Being an entrepreneur requires you to wear many hats. Not only do you have to provide a great product or service, but you’re also responsible for all of the financial details like setting prices, learning how to use accounting software, managing expenses; long term strategic planning, especially if you plan to grow the business; and human resources and the never-ending challenging of managing people. But no matter what kind of business you run, it seems like your “real” job is sales and marketing. After all, none of the other staff matters if you can’t get customers or clients to buy what you’re selling.
As a law firm, we can’t solve all of your marketing problems. But we can make sure your marketing plan doesn’t land your business in legal trouble. Like most things legal, advertising isn’t covered by a single law with simple rules but instead by a complex framework created by federal, state, and local laws, industry regulations, and common law restrictions on commercial speech. In this series, we’re looking at just what small businesses should know about advertising laws.
Advertising Must Not Be Unfair or Deceptive
Most of us understand that our advertising shouldn’t mislead potential consumers. This should be easy enough in your written marketing materials. However, you need to make sure that your written marketing materials and contracts actually line up with your day-to-day practices. Failing to perform the promised services or failing to meet any warranty obligations can give rise to claims for false advertising.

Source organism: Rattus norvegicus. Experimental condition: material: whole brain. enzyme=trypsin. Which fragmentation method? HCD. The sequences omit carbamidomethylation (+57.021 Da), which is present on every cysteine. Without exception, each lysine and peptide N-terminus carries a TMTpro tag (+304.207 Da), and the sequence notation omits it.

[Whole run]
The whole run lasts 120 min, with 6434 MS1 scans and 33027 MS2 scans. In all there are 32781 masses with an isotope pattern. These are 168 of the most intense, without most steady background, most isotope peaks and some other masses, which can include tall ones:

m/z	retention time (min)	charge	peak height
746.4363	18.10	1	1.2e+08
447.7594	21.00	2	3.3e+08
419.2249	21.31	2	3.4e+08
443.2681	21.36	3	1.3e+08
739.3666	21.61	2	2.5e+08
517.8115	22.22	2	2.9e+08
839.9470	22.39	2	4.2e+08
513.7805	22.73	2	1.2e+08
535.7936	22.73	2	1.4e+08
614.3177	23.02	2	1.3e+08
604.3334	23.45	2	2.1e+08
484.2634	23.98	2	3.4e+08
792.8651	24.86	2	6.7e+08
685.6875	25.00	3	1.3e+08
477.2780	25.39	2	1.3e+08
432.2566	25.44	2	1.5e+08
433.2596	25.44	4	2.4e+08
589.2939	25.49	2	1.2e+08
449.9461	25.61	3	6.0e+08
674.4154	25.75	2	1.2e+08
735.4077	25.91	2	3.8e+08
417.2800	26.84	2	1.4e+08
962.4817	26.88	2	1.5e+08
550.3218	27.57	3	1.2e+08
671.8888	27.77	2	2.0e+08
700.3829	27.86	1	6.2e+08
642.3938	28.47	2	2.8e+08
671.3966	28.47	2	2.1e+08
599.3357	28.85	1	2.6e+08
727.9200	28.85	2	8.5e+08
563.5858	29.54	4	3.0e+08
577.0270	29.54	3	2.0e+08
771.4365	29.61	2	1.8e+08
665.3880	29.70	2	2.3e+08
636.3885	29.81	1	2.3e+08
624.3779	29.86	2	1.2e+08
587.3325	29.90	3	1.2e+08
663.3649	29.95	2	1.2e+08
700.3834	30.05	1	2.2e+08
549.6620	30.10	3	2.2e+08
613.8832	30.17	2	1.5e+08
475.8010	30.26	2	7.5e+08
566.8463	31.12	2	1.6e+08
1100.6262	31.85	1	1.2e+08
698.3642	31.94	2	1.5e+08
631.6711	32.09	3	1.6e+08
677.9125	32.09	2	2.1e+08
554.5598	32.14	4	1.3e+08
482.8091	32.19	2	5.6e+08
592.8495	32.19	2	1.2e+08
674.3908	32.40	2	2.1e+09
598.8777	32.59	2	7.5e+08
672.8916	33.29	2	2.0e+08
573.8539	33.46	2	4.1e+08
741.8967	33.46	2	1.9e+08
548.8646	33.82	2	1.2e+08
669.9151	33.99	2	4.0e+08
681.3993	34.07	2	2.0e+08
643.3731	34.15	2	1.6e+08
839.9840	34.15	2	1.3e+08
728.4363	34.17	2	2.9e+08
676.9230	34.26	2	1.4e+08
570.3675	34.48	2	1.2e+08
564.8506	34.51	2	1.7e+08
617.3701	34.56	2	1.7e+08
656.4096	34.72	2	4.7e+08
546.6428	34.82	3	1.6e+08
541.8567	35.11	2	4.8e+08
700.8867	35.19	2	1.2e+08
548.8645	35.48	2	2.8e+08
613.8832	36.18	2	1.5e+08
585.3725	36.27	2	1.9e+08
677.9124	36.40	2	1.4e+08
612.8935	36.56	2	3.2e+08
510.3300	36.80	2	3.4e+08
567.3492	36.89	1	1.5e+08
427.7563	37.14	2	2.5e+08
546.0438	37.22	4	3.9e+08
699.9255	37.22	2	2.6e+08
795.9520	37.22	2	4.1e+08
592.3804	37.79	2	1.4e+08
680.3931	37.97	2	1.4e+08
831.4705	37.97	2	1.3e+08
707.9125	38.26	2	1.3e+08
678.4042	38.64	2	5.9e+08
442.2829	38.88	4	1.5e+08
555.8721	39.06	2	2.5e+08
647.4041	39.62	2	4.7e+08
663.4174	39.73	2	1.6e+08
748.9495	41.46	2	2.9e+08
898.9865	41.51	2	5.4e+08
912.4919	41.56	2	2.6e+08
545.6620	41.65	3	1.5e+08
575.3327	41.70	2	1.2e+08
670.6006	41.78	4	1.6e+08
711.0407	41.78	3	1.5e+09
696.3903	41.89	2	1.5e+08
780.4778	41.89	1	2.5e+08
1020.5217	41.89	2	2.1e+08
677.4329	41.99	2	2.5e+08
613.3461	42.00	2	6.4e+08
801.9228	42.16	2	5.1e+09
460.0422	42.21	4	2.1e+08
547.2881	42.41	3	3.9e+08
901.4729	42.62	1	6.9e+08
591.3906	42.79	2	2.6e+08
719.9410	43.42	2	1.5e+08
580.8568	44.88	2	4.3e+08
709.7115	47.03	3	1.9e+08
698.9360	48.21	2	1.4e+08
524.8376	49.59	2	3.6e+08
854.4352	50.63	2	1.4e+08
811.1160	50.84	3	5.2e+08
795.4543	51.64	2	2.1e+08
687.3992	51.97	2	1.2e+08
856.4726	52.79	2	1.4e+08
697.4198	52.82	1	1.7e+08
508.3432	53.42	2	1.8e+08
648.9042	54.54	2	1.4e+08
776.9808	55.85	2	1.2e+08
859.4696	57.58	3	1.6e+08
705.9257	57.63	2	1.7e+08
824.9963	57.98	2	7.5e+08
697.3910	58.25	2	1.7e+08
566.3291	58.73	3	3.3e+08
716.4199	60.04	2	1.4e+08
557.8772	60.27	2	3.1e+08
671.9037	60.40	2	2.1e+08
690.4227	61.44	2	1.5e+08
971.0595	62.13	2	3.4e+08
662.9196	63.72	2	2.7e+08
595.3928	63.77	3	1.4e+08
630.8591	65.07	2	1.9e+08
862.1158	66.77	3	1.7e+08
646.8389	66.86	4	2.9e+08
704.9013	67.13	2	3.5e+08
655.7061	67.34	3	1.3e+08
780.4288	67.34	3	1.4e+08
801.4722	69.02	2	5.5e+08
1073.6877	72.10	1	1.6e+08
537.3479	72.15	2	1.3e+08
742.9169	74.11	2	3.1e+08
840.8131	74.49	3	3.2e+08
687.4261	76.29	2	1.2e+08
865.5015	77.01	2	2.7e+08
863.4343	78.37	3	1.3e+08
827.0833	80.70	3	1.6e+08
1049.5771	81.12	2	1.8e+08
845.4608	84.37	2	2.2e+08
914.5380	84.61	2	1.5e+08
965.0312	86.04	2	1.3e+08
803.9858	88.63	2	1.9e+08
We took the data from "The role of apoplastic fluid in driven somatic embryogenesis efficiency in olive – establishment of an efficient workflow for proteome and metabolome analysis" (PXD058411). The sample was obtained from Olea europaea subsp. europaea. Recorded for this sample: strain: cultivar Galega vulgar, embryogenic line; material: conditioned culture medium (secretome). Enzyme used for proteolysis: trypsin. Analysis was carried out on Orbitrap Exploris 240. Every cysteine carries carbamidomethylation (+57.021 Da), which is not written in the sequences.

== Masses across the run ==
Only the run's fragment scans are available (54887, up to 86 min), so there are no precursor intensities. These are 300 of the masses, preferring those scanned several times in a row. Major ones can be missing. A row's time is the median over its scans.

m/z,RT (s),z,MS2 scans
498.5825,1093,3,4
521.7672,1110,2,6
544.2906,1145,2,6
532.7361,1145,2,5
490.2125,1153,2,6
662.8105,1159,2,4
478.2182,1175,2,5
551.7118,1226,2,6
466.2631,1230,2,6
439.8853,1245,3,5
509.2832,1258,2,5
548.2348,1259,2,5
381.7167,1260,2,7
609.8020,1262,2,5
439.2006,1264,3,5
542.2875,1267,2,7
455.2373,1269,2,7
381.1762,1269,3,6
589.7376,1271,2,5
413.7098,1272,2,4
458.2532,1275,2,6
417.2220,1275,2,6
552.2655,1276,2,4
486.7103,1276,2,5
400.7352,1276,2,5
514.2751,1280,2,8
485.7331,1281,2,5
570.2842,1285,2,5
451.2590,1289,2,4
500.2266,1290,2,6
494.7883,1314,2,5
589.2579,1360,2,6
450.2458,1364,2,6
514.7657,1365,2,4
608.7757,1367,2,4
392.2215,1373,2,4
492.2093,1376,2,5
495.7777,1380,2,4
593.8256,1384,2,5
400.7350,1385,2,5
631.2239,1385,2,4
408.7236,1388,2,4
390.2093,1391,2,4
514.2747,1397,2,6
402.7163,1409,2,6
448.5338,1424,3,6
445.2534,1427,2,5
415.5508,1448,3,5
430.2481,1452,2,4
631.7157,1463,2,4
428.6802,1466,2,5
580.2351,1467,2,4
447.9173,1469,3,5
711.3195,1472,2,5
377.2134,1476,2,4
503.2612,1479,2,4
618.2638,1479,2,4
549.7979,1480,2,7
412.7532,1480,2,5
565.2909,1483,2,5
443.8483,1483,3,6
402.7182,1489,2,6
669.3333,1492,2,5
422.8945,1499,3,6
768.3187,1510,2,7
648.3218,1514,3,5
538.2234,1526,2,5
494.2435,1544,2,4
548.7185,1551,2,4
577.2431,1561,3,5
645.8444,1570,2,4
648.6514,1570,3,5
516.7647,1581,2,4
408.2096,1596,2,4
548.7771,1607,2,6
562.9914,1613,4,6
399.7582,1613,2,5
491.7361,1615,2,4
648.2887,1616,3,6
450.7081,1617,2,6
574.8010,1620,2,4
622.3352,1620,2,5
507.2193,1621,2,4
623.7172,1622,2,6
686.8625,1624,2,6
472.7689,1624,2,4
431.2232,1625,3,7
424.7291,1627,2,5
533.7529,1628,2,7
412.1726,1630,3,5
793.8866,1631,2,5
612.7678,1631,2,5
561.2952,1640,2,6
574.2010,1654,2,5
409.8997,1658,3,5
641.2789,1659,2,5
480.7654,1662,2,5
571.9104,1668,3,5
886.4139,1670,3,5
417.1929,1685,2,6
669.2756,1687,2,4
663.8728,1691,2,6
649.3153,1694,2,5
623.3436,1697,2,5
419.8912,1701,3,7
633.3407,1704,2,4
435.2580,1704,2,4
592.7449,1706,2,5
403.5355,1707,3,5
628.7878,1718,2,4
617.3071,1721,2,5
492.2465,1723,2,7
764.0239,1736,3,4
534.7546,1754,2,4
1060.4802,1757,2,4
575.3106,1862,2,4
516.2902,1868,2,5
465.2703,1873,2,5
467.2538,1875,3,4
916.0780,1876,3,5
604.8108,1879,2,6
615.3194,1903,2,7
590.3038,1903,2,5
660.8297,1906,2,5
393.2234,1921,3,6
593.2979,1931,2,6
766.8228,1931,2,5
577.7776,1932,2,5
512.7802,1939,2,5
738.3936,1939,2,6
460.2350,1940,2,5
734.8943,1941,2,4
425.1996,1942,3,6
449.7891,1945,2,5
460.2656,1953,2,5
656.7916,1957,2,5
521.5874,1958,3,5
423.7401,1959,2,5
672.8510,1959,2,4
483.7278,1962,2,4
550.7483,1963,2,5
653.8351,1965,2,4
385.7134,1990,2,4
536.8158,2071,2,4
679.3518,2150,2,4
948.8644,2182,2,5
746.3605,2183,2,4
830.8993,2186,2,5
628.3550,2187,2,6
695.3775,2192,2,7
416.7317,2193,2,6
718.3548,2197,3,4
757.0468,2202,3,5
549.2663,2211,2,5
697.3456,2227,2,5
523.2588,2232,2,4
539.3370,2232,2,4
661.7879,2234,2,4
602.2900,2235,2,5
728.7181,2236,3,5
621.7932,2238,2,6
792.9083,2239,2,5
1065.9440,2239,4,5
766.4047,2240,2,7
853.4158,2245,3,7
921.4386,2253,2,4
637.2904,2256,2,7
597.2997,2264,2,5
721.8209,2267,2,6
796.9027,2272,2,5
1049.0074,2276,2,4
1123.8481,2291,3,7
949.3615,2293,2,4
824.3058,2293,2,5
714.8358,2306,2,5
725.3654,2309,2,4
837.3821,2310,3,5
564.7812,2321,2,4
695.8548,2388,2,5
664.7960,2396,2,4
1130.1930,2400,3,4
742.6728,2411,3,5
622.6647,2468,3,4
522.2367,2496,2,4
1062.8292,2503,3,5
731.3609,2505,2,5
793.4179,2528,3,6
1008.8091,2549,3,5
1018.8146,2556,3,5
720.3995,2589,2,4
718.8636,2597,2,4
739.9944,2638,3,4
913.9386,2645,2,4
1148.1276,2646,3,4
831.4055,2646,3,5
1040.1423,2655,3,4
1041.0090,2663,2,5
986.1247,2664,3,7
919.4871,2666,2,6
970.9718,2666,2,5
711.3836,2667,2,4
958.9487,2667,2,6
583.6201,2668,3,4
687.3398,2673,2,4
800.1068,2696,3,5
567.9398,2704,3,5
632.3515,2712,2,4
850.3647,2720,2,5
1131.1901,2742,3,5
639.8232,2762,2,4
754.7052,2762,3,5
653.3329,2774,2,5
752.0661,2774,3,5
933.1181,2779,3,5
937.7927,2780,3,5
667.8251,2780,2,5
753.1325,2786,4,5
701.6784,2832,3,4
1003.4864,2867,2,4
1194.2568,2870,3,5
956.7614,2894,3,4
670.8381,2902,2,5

You should also make sure that your sales staff isn’t too overzealous in their claims about your products or services. The old adage, underpromise and overdeliver, holds true.
Any factual claims you make should be supported by evidence. For example, if you claim “studies show…” when advertising your product or service, you should actually have in your possession copies of those studies.
When to Use Disclaimers
Most of the small businesses we encounter aren’t trying to trick or mislead customers or clients. In fact, it’s typically the opposite. The question we usually get is some variation of “Do we need a disclaimer in this situation?” If you’re worried that your target audience might misunderstand either what you’re offering or the risks and/or benefits of that offering, then a disclaimer is probably appropriate. We see this quite a bit with services that are health-like but aren’t being provided by a medical professional, i.e., wellness services.
To be effective, a disclaimer should be clear and unambiguous and placed near the claim it’s related to. If you bury the disclaimer in small print behind several website clicks or otherwise try to hide it or keep your customers from actually seeing it, then you could still run afoul of the law.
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In future posts, we’ll also look at the potential for infringing trademarks you weren’t aware of, comparing your products or services to those of your competitors, marketing to children, and using influencers and endorsements. In the meantime, if you have questions about your advertising campaigns.